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Good Night, Laila Tovby Laurel Snyder and Jui Ishida
Synopses & Reviews
A family trip turns into an adventure of discovery for a curious and carefree sister and brother. While the two explore the natural wonders of the seashore, woods, and fields, their parents plant trees as an offering of thanks for all they have received. In Jewish tradition, this is called tikkun olam, or repairing the world. As the children settle down to sleep, they are lulled by the soothing sounds around them that become the refrain: "good night, laila tov" — the same comforting words in English and Hebrew that their parents recite to them every night at bedtime.
Laurel Snyder's lilting poem is both a song of praise to the beauty of nature and a gentle lullaby. Jui Ishida's rich, jewel-tone illustrations illuminate the text and incorporate details that readers will love to discover.
"On a camping vacation that takes two Jewish children and their parents from the beach, where 'Tall grasses swayed. The salty air/ Was soft and still and everywhere,' to 'a place so great and green,/ The deepest field we've ever seen,' the family savors the gifts of nature and the rewards of environmental stewardship. (Mom and Dad have even brought along some trees to plant.) And in return, the whole world offers a kind of thanks and blessing that becomes Snyder's (Baxter, the Pig Who Wanted to Be Kosher) refrain: 'And the sky sang... Good night, laila tov.' Ishida (Somewhere So Sleepy) portrays a world that's all soft, lush colors and comfy, cushy contours. Her sunset scenes, which find the siblings sleeping while their parents set up camp, are perhaps a little too similar to those taking place in broad daylight (and some readers may wonder why the children spend so much of their vacation asleep). But the warmly lit spreads and loving, rosy-cheeked family are a nice match for Snyder's simple, lulling verse. Ages 3 – 6. Agent: Tina Wexler, ICM." Publishers Weekly Copyright PWxyz, LLC. All rights reserved.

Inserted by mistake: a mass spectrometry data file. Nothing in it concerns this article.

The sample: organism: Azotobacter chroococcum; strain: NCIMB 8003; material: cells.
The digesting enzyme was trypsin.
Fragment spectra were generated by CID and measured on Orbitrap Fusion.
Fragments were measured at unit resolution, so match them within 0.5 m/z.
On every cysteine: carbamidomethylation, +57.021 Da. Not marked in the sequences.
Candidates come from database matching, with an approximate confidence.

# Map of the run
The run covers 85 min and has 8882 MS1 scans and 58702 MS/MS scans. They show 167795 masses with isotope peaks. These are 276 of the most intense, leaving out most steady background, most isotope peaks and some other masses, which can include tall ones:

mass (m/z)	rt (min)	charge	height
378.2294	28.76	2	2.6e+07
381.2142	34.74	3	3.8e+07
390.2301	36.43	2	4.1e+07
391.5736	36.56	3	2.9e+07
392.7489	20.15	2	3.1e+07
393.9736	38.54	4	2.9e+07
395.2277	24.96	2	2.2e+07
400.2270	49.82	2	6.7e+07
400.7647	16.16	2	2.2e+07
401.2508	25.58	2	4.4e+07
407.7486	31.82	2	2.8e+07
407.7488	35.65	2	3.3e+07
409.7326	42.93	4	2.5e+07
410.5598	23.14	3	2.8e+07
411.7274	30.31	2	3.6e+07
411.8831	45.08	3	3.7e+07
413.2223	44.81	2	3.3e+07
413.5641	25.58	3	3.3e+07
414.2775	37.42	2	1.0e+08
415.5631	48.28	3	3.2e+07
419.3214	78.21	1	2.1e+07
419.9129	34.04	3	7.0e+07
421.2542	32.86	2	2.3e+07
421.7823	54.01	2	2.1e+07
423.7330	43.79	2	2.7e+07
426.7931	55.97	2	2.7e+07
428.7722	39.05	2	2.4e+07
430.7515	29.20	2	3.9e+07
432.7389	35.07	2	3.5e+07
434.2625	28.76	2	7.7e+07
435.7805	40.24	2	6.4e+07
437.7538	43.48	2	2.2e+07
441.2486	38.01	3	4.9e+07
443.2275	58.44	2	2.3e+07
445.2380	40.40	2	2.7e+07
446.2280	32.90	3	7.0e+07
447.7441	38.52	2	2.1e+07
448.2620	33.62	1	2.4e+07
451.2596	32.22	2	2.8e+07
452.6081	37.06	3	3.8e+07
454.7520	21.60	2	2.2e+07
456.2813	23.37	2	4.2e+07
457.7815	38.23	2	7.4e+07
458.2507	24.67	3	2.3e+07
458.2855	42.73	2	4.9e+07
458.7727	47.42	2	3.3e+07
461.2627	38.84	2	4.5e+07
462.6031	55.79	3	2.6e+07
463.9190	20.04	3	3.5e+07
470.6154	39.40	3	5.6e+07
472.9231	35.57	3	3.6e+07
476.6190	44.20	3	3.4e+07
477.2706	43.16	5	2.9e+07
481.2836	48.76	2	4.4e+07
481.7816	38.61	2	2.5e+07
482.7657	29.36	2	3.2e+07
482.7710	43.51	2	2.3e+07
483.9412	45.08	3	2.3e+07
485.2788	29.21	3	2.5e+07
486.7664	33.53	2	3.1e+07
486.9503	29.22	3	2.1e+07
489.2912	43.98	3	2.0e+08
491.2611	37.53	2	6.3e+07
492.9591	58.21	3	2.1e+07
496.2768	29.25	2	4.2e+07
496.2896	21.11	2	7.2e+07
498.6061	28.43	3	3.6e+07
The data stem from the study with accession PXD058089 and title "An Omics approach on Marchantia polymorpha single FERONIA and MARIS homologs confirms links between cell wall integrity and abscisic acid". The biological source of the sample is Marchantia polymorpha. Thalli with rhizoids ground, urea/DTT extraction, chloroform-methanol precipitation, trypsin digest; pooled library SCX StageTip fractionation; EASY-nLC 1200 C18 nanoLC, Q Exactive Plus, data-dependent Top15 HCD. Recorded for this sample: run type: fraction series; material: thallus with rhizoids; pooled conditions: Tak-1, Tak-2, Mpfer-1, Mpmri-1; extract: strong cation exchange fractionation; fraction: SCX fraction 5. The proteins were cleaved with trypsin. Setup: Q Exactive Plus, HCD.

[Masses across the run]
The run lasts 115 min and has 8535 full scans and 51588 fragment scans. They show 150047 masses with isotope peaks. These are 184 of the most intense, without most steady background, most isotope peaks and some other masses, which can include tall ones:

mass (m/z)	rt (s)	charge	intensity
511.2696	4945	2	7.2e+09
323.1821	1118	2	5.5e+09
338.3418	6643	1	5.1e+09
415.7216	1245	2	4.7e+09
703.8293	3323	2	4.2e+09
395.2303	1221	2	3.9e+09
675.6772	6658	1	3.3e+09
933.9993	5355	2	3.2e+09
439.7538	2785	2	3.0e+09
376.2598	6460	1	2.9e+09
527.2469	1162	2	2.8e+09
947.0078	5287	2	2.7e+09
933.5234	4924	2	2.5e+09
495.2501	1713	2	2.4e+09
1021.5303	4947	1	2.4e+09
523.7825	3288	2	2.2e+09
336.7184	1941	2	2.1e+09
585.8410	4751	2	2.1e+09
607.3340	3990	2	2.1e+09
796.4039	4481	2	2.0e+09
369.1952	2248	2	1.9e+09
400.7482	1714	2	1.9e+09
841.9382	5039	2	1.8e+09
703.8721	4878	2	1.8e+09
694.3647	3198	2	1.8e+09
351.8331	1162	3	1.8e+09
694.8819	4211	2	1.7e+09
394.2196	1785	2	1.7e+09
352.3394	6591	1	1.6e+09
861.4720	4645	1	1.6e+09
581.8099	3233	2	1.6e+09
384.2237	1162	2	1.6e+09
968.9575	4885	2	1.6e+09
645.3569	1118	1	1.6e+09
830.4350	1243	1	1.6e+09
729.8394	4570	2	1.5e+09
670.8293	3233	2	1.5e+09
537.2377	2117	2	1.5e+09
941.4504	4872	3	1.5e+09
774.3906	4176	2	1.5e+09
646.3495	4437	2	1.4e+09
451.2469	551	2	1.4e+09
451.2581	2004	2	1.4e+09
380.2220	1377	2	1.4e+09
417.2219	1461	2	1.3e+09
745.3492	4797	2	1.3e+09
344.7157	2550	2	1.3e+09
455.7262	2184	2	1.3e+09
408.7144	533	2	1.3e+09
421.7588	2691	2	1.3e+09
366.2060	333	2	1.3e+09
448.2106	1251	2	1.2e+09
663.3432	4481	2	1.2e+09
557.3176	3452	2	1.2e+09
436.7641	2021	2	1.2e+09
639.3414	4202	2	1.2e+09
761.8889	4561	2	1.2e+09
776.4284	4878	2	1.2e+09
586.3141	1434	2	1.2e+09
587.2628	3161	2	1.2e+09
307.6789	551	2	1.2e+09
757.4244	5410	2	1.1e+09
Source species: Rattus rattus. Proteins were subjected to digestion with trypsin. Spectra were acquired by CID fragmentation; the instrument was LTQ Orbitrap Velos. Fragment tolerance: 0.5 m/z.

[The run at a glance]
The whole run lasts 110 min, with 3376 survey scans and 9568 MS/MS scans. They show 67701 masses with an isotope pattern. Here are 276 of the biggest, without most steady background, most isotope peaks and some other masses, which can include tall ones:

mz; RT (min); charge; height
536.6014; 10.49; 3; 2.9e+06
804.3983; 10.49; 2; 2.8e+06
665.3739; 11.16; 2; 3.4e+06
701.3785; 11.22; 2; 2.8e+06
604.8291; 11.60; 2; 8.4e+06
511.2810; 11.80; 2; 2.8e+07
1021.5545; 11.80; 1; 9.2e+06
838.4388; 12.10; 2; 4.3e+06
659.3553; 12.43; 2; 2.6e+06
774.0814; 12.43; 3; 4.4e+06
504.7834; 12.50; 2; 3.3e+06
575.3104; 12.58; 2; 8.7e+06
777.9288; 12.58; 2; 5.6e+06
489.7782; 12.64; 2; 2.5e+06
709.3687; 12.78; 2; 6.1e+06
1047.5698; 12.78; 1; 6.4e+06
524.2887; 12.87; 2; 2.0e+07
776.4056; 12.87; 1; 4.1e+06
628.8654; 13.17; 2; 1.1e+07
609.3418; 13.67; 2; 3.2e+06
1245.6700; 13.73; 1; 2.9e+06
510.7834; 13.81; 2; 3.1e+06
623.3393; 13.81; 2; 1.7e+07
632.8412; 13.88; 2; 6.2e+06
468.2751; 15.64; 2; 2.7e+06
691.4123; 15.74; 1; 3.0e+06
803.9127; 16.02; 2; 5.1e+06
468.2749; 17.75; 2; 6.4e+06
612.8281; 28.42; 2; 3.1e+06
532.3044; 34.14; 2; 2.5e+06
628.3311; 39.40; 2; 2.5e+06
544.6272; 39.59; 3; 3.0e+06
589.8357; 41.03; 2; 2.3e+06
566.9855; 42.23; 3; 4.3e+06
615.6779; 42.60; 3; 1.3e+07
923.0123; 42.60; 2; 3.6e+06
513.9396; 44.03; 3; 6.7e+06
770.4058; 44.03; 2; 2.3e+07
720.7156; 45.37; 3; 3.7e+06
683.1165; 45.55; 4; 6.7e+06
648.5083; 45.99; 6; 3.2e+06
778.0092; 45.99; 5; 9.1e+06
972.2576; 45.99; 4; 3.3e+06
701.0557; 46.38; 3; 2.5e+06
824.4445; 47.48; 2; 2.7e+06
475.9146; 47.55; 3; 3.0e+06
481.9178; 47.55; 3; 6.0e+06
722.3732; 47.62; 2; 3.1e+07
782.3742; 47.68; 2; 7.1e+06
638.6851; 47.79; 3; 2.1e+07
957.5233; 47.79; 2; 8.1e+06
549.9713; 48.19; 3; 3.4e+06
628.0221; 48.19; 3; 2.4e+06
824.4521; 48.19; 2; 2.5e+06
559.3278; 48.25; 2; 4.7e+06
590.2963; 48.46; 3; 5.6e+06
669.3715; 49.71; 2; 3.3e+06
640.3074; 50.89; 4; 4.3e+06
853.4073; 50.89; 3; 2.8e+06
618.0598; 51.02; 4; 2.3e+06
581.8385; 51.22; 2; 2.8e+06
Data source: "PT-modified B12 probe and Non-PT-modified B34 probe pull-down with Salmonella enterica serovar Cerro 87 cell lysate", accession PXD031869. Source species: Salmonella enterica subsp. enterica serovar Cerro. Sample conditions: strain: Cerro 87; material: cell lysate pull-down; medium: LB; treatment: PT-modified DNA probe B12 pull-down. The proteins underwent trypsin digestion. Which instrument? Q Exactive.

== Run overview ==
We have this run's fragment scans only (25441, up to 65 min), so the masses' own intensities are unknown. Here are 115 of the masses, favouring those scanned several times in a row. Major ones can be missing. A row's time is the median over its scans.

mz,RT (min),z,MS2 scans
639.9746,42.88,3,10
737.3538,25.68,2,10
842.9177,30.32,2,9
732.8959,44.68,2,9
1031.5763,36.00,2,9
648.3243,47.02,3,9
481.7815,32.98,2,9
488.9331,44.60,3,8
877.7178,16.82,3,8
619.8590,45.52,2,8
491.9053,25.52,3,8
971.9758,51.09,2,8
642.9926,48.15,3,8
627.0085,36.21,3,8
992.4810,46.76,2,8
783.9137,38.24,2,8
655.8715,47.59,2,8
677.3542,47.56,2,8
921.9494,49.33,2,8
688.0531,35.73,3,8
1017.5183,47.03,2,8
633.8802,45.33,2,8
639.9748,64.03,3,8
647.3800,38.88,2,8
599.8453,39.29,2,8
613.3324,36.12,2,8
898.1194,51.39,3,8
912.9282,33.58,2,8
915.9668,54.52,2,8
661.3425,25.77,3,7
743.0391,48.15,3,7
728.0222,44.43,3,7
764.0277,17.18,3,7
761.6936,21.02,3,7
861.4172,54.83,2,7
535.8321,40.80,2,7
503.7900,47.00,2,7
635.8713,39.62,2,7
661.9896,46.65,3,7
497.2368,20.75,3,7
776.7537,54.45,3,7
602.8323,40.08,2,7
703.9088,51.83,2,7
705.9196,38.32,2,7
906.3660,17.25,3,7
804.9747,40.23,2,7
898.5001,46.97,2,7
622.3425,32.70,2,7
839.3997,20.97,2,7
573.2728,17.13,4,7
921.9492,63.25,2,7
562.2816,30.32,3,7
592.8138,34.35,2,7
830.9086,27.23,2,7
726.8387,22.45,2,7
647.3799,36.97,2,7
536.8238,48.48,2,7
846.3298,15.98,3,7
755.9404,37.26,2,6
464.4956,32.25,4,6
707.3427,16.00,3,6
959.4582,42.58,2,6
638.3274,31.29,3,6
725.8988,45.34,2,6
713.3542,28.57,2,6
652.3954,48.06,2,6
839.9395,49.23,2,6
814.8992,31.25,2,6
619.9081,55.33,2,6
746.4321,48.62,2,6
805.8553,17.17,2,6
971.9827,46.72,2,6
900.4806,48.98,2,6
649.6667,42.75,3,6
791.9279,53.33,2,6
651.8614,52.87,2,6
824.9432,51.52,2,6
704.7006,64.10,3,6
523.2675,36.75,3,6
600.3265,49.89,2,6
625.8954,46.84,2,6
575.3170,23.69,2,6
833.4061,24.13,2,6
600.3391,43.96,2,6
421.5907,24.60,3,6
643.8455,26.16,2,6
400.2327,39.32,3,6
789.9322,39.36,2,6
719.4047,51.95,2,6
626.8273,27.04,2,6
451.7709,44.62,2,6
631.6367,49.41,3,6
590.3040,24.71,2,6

About the Author
When she's not out exploring the great green world with her kids, the indefatiguable LAUREL SNYDER writes picture books, among them Nosh, Schlep, Schluff: BabYiddish; Baxter, the Pig Who Wanted to Be Kosher; and Inside the Slidy Diner, as well as the novels Bigger than a Breadbox, Penny Dreadful, Any Which Wall, and Up and Down the Scratchy Mountains. Originally from Baltimore, she now makes her home in Atlanta, conveniently close to an urban farm and a kudzu-tangled creek. Visit her at LaurelSnyder.com
JUI ISHIDA was born in Taiwan and raised in Japan. She studied illustration at the Art Center College of Design in Pasadena, California, and graduated with distinction. She has illustrated many children's books including Somewhere So Sleepy by Diane Muldrow, Sail Away, Little Boat by Janet Buell, and God Created by Mark Francisco Bozzuti-Jones. Jui lives in Long Beach, California, with her husband and two children.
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